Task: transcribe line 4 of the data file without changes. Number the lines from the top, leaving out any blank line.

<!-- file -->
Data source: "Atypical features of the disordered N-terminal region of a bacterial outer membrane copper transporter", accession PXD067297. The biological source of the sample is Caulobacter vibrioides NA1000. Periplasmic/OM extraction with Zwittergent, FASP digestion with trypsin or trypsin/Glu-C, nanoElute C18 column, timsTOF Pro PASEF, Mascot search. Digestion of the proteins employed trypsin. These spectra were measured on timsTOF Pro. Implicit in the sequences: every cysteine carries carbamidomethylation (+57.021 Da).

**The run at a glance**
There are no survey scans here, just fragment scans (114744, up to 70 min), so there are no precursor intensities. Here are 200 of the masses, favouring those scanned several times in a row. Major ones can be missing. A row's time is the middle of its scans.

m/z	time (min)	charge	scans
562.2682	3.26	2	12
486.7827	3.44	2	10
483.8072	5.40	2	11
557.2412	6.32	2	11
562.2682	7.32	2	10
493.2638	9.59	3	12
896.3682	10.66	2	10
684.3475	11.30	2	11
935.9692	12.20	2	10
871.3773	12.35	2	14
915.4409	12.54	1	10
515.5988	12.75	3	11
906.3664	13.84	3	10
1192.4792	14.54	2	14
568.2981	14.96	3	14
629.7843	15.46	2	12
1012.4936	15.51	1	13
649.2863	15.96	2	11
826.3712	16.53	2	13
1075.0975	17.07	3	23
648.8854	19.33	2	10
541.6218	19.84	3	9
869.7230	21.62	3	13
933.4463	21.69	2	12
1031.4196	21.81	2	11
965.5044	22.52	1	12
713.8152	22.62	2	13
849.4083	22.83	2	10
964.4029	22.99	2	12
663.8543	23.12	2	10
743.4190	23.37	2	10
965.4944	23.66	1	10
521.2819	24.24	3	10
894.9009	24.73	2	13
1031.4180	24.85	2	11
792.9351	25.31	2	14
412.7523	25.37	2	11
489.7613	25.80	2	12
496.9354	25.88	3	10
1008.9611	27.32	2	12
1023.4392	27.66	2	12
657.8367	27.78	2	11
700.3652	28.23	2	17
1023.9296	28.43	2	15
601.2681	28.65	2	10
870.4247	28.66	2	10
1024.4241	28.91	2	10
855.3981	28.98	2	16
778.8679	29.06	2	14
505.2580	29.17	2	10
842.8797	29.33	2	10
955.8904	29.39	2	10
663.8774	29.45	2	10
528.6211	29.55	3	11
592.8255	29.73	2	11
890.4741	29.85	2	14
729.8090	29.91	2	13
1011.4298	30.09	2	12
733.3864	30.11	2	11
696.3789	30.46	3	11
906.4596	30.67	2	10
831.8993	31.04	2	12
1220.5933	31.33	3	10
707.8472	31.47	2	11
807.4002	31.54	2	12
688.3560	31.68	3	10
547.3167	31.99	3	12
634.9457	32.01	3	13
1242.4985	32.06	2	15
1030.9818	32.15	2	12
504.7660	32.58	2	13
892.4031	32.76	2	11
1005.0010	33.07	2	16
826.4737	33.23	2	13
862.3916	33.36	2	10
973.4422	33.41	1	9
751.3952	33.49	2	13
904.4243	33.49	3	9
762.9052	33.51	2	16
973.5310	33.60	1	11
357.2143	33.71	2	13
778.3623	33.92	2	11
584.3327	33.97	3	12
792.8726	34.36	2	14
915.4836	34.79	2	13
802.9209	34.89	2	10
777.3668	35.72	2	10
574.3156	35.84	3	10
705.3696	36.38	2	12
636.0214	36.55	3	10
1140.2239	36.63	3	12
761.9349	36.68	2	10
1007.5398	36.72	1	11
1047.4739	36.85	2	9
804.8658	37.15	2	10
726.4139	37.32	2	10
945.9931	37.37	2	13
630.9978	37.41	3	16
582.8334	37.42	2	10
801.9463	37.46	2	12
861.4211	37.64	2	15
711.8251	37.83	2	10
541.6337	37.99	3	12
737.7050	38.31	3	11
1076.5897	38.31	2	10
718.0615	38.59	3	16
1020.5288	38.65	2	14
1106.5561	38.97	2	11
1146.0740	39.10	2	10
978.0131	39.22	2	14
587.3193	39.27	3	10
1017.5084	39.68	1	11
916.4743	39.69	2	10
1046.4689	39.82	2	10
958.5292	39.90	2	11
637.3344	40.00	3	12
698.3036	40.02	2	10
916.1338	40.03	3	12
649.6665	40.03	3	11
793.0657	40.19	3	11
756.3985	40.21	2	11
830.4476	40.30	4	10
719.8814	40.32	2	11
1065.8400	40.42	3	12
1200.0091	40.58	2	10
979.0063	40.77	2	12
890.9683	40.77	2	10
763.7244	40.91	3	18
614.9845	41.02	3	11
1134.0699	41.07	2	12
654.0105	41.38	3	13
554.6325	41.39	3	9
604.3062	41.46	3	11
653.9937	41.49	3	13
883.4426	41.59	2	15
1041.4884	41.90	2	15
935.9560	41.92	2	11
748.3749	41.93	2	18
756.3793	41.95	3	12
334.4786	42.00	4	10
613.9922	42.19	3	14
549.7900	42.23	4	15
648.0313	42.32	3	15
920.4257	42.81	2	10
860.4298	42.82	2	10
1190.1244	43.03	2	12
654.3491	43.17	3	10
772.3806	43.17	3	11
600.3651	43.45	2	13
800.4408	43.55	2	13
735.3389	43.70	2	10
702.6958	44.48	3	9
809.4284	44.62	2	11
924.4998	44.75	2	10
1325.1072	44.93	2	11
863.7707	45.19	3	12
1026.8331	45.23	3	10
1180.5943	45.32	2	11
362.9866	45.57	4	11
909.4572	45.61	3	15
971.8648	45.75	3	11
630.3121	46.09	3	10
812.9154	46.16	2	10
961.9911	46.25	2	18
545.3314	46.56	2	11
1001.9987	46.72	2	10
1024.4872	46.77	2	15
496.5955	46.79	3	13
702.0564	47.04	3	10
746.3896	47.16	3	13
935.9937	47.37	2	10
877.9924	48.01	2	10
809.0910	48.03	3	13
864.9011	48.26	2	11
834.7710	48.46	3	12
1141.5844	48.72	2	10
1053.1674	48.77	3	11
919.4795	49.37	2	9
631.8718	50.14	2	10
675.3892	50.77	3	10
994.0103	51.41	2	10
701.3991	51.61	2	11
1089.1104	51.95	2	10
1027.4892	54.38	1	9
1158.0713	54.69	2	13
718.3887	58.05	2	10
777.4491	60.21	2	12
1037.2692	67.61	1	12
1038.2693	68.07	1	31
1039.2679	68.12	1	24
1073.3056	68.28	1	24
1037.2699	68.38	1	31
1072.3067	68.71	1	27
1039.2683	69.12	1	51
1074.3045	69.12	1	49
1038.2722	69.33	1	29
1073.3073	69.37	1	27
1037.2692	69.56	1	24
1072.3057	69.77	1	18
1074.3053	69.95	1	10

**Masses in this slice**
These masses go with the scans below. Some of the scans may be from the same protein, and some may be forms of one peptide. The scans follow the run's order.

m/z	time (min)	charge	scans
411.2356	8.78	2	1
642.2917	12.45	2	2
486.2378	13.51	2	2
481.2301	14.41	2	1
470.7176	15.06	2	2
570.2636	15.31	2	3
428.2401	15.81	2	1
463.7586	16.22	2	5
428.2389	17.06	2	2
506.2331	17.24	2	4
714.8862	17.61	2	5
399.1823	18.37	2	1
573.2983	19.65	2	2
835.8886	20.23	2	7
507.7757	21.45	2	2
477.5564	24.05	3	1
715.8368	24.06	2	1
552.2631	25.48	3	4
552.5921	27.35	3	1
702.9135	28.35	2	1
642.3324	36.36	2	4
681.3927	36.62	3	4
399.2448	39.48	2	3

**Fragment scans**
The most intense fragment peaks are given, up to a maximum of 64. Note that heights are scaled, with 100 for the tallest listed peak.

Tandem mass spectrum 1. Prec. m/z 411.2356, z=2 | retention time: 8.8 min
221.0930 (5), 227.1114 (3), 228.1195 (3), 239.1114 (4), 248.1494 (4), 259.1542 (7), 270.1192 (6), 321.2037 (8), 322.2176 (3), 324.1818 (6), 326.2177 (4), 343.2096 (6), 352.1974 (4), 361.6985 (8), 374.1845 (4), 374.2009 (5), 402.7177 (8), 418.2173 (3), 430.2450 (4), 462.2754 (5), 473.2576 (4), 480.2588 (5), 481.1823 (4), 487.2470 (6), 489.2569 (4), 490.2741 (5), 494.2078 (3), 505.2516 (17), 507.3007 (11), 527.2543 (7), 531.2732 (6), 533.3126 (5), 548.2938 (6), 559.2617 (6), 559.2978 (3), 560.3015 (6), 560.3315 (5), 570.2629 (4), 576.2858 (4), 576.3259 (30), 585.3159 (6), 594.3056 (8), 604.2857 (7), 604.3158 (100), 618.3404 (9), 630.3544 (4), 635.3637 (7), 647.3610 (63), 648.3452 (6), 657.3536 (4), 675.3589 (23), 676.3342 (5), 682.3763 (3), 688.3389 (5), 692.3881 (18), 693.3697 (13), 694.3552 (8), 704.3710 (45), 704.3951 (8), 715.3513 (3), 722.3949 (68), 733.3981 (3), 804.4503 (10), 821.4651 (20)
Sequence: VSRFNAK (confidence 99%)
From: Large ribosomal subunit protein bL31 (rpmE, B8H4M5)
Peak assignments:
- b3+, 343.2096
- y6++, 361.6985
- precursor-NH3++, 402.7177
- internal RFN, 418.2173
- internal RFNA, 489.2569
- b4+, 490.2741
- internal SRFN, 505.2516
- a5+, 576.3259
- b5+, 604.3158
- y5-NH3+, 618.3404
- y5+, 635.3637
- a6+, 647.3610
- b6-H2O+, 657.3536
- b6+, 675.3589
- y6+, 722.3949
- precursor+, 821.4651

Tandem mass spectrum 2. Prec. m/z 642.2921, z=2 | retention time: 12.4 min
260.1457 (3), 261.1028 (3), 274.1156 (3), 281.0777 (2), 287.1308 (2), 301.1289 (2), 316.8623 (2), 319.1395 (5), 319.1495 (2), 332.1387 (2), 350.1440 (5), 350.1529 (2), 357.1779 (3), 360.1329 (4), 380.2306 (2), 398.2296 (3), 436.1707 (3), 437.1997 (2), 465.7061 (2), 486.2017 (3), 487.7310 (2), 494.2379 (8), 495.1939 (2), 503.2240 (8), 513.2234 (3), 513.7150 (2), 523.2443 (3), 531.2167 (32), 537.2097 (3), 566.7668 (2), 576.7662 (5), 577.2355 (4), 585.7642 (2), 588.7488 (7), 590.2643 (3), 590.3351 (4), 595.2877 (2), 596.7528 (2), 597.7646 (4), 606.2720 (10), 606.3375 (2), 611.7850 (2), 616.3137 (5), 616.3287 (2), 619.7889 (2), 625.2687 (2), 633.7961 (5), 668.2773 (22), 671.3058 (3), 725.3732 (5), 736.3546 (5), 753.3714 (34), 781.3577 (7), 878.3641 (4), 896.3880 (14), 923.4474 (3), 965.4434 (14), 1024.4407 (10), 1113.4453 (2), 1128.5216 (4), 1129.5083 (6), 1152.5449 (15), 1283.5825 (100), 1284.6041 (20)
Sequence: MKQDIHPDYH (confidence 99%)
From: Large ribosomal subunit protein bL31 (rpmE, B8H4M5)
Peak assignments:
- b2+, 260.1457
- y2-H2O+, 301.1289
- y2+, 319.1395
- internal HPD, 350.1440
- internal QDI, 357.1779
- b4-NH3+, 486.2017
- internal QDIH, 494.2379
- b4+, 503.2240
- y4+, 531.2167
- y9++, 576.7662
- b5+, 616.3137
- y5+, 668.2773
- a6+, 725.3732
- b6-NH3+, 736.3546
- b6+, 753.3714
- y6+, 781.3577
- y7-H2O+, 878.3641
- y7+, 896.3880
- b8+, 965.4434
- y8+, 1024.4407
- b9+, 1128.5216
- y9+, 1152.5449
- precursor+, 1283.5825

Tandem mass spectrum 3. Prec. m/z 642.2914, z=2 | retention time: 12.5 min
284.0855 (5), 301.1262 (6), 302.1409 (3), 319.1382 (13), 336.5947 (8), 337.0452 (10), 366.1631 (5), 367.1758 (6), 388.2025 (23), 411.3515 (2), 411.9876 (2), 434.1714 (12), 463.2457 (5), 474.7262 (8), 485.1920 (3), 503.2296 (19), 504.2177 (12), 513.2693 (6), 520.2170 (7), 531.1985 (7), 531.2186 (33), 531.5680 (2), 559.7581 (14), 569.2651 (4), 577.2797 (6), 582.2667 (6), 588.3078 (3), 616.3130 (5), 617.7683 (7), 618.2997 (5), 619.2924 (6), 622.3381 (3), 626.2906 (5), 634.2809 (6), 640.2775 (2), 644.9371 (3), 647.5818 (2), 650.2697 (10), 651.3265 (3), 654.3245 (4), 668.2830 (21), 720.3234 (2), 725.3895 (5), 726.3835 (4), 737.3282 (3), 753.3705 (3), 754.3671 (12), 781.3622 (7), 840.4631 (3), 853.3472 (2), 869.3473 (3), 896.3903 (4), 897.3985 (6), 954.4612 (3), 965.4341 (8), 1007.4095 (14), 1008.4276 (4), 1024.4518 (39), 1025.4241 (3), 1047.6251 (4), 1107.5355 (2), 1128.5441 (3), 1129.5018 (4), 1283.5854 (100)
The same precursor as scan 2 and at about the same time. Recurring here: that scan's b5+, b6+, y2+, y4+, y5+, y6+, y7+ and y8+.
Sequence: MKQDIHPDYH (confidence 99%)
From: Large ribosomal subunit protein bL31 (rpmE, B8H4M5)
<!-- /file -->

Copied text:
m/z	time (min)	charge	scans